Performances featured in this episode of DW Festival Concert:

1. Johann Sebastian Bach, "Du wahrer Gott und Davids Sohn," BWV 23; Excerpts: ''Du wahrer Gott und Davids Sohn'' (Aria),  ''Ach! gehe nicht vorüber'' (Recitative) and "Aller Augen warten, Herr'' (Chorus)

Performers:

Ilse Eerens, soprano

Maarten Engeltjes, countertenor

Tilman Lichdi, tenor

Klaus Mertens, bass

Amsterdam Baroque Orchestra and Choir

Conducted by: Ton Kopeman

Recorded by the Bach Festival Leipzig in St. Nicholas Church, Leipzig on June 11, 2021

2. Johann Sebastian Bach, "Wie schön leuchtet der Morgenstern," BWV 1
Excerpts: ''Wie schön leuchtet der Morgenstern'' (Chorus), 'Du wahrer Gottes und Marien Sohn'' (Recitative) and "Erfüllet, ihr himmlischen göttlichen Flammen" (Aria)

Ilse Eerens, soprano

Maarten Engeltjes, countertenor

Tilman Lichdi, tenor

Klaus Mertens, bass

Amsterdam Baroque Orchestra and Choir

Conducted by: Ton Kopeman

Recorded by the Bach Festival Leipzig in St. Nicholas Church, Leipzig on June 11, 2021

3. Johann Sebastian Bach, Christmas Oratorio, BWV 248, Part IV "Immanuel, o süßes Wort!" (Recitative with Chorale), "Flößt mein Heiland" (Aria), "Wohlan, dein Name soll allein" (Recitative with Chorale) 

Performed by: Gerlinde Sämann, soprano

Elvira Bill, alto

Tobias Hunger, tenor

Martin Petzold, tenor

Tobias Berndt, bass

St. Thomas Choir

Orchestra of the Academy for Early Music Berlin

Conducted by: Gotthold Schwarz

Recorded by the Bach Festival Leipzig in St. Thomas Church, Leipzig on June 12, 2021

4. Johann Sebastian Bach, Christmas Oratorio, BWV 248, Part V

"Ehre sei dir, Gott, gesungen" (Chorus), "Wo ist der neugeborne König der Jüden?" (Chorus and Recitative), "Dein Glanz all' Finsternis verzehrt" (Chorale) "Ach, wenn wird die Zeit erscheinen" (Trio)

Performed by:

Gerlinde Sämann, soprano

Elvira Bill, alto

Tobias Hunger, tenor

Martin Petzold, tenor

Tobias Berndt, bass

St. Thomas Choir

Orchestra of the Academy for Early Music Berlin

Gotthold Schwarz, conductor

Recorded by the Bach Festival Leipzig in St. Thomas Church, Leipzig on June 12, 2021

5. Johann Sebastian Bach, Christmas Oratorio, BVW 248, Part VI

Ich steh an deiner Krippen hier" (Chorale), "Und Gott befahl ihnen im Traum" (Recitative), "So geht!" (Recitative), "Nun mögt ihr stolzen Feinde schrecken" (Aria), "Was will der Höllen Schrecken nun" (Recitative), "Nun seid ihr wohl gerochen" (Chorale)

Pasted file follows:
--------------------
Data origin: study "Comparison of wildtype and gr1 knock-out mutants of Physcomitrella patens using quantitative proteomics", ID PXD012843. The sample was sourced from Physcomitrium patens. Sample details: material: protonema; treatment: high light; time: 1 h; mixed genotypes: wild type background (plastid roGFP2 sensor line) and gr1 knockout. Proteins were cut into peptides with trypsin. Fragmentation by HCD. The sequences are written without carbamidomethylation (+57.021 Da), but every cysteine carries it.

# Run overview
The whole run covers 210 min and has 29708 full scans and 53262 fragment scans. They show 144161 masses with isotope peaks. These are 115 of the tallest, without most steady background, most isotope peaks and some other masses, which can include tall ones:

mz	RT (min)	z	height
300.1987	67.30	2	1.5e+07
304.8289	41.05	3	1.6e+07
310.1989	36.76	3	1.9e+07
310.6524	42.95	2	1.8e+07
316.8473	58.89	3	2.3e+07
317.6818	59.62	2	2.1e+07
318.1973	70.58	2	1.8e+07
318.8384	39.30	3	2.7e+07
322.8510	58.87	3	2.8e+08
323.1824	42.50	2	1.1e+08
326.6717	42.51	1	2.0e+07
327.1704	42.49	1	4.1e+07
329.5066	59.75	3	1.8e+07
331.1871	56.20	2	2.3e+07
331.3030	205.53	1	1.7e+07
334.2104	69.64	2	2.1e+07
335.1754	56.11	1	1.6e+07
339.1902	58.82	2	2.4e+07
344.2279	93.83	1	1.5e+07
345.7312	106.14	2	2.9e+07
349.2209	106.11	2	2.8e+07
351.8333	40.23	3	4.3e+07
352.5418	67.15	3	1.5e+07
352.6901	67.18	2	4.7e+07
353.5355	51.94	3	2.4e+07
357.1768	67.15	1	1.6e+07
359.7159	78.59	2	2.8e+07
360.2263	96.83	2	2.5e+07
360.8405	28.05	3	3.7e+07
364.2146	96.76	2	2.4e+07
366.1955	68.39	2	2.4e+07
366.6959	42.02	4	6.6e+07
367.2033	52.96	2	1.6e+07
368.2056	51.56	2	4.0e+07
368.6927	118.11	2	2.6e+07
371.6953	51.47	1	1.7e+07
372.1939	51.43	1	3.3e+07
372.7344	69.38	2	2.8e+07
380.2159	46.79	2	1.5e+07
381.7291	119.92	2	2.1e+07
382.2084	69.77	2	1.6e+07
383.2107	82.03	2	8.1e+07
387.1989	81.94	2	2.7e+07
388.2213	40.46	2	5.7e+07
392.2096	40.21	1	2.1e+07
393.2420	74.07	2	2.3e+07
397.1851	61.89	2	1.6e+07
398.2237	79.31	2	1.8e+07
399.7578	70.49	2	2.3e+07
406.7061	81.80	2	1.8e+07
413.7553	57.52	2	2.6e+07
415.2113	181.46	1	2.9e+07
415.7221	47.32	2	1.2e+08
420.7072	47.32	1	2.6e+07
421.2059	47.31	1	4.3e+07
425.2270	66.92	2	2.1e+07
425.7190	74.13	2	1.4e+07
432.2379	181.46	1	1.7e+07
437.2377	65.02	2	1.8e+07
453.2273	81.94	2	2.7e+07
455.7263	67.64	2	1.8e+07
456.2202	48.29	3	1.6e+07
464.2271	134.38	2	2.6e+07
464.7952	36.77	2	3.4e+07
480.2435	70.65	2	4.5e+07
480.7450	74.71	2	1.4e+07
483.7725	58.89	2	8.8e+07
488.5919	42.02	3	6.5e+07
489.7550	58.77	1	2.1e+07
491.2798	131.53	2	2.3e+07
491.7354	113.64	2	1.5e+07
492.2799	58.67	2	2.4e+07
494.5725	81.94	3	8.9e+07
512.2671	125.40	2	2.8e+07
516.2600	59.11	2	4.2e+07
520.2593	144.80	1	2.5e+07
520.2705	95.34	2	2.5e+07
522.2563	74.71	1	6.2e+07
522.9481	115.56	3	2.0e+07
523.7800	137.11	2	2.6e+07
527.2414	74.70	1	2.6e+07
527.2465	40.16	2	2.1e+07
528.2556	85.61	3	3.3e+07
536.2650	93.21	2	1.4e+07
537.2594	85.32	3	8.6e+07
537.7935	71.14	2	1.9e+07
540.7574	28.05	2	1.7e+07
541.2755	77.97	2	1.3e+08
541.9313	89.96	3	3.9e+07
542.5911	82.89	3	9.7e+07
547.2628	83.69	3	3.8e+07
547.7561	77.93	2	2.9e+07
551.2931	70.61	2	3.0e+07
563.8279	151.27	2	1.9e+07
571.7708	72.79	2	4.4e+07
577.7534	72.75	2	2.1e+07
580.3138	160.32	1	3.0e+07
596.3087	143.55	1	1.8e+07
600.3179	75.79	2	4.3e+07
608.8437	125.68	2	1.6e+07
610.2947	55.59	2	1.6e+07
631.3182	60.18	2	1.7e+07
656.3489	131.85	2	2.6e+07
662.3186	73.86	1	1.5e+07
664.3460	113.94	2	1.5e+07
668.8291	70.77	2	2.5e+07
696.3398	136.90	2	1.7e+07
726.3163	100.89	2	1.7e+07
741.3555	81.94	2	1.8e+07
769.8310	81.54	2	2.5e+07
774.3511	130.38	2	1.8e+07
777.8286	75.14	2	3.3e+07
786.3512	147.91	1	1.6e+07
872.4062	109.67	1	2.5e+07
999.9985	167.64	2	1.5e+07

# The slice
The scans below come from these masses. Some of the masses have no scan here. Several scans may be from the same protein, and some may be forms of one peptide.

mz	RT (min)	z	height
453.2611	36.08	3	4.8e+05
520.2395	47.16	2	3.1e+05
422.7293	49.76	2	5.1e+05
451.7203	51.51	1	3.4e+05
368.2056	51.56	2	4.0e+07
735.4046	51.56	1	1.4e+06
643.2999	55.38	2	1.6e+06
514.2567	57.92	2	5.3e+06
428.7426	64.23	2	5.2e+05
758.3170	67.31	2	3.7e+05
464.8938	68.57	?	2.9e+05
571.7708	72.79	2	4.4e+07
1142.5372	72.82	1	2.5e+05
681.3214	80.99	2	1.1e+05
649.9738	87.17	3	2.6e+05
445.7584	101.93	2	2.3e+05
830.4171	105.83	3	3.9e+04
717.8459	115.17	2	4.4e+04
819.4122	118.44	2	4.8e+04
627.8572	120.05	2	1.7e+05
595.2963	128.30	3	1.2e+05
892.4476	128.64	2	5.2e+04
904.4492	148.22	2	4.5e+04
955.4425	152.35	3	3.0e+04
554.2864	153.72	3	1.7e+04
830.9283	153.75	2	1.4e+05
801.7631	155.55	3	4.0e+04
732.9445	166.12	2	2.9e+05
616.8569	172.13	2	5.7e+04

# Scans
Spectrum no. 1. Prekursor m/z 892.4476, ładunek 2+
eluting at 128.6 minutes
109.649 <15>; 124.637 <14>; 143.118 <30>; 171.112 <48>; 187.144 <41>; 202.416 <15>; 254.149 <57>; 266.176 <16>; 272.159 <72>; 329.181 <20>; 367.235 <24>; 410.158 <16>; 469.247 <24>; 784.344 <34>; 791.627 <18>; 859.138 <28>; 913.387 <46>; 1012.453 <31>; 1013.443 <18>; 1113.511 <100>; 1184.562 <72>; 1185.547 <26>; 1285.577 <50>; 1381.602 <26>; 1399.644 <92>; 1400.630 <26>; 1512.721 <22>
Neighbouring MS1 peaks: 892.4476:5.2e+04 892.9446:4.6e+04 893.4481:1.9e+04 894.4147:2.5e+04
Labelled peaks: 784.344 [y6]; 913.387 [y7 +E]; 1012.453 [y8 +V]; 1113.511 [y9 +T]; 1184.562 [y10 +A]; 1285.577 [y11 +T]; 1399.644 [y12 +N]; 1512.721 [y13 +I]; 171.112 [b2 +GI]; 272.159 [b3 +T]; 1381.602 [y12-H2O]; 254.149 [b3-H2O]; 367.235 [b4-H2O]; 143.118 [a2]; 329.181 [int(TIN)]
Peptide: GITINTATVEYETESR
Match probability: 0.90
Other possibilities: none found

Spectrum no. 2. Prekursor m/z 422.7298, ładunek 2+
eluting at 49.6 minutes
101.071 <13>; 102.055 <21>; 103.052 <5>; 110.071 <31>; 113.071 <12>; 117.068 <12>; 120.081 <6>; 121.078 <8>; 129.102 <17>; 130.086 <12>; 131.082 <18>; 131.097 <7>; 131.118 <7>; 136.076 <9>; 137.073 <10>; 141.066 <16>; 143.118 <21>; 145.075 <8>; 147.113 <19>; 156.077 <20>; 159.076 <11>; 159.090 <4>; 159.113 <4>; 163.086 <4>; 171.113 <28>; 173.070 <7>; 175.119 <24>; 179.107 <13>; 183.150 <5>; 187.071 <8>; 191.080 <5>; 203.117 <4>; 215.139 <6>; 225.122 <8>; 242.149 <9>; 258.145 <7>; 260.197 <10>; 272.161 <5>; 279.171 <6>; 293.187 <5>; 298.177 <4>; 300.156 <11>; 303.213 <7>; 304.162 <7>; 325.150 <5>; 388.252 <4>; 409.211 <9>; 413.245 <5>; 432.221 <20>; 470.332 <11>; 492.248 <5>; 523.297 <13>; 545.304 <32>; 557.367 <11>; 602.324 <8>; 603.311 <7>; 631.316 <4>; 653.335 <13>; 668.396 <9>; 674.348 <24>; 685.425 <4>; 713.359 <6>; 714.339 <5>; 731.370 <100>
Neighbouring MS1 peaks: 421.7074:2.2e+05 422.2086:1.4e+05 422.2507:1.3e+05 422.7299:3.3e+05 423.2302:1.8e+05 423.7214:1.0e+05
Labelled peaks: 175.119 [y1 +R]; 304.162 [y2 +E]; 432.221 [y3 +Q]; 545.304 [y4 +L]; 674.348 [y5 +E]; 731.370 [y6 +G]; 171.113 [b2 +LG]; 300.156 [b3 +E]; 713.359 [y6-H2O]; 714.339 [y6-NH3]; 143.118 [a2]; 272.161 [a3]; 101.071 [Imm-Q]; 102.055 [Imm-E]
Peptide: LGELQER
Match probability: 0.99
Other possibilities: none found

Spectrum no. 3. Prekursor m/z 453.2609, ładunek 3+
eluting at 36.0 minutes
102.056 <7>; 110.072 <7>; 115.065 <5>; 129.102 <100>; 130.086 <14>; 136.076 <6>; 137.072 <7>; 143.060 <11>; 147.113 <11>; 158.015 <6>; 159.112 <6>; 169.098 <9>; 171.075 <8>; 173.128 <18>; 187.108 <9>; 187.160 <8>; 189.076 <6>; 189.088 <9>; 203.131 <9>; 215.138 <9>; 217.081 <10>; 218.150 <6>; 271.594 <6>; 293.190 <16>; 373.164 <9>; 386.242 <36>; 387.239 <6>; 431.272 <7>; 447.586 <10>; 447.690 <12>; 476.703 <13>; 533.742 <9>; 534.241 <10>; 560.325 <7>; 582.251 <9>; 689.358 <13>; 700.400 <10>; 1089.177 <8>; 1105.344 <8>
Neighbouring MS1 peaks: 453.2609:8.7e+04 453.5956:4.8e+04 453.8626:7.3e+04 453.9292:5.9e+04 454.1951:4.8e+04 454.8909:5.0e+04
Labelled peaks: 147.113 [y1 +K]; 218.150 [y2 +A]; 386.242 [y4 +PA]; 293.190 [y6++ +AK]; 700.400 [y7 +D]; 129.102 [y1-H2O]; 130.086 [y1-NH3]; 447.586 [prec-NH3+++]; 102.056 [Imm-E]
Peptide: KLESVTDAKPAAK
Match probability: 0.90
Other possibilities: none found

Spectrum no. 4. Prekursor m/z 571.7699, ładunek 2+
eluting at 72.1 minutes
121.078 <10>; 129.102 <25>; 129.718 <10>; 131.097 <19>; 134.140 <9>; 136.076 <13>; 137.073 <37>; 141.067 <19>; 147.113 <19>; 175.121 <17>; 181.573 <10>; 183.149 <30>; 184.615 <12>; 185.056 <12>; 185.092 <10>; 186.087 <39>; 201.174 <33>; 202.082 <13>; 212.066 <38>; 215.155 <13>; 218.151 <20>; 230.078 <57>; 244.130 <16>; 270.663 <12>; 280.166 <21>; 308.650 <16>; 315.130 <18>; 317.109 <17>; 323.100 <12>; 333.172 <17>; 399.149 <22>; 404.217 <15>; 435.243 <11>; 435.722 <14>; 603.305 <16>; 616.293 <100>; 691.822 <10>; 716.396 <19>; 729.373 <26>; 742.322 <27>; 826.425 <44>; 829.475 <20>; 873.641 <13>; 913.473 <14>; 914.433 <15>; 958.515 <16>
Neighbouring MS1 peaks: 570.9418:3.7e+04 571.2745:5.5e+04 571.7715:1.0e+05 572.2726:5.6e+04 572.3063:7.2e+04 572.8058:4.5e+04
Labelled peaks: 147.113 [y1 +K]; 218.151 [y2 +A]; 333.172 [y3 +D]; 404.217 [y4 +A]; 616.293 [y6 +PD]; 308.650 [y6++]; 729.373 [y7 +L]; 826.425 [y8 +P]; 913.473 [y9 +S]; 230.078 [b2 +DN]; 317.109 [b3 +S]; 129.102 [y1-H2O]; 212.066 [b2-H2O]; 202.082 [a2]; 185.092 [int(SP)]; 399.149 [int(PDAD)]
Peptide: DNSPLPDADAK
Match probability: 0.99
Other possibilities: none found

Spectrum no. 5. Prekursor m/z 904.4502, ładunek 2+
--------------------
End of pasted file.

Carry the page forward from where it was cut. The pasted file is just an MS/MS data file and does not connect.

Performed by:

Gerlinde Sämann, soprano

Elvira Bill, alto

Tobias Hunger, tenor

Martin Petzold, tenor

Tobias Berndt, bass

St. Thomas Choir

Orchestra of the Academy for Early Music Berlin

Conducted by: Gotthold Schwarz

Recorded by the Bach Festival Leipzig in St. Thomas Church, Leipzig on June 12, 2021

6. Johann Sebastian Bach, "Mein liebster Jesus ist verloren," BWV 154

''Mein liebster Jesus ist verloren'' (Aria), 'Wisset ihr nicht'' (Arioso), ''Meinen Jesum laß ich nicht'' (Chorus)

Performed by:

Tereza Zimkova, soprano

Benno Schachtner, countertenor

Felix Schwandtke, bass

Tomas Kral, bass

Lucas Pohle, organist

Collegium Vocale 1704

Collegium 1704

Conducted by: Vaclav Luks

Recorded by the Bach Festival Leipzig in St. Nicholas Church, Leipzig on June 13, 2021

7.  Johann Sebastian Bach, "Jesus schläft, was soll ich hoffen," BWV 81
Excerpts: "Ihr Kleingläubigen, warum seid ihr so furchtsam?'' (Arioso), ''Schweig, aufgetürmtes Meer!'' (Aria), ''Wohl mir, mein Jesus spricht ein Wort'' (Recitative), Unter deinen Schirmen" (Chorus)

Performed by: RIAS Chamber Choir Berlin

Orchestra of the Academy for Early Music Berlin

Conducted by: Justin Doyle

Recorded by the Bach Festival Leipzig in St. Thomas Church, Leipzig on June 13, 2021

8. Johann Sebastian Bach, "Ich hatte viel Bekümmernis," BWV 21

Excerpts: Sinfonia, "Ich hatte viel Bekümmernis'' (Chorus), "Ach Jesu, meine Ruh" (Chorus), "Erfreue dich, Seele, erfreue" (Aria), "Das Lamm, das erwürget ist" (Chorus)

Performed by: St. Thomas Choir

Saxon Baroque Orchestra

Conducted by: Gotthold Schwarz

Recorded by the Bach Festival Leipzig in St. Thomas Church, Leipzig on June 20, 2021

Produced at Deutsche Welle with sound engineer Thomas Schmidt, producer and Russian show host Anastassia Boutsko, and host Cristina Burack. Text and production by Gaby Reucher.

Edited by: Manasi Gopalakrishnan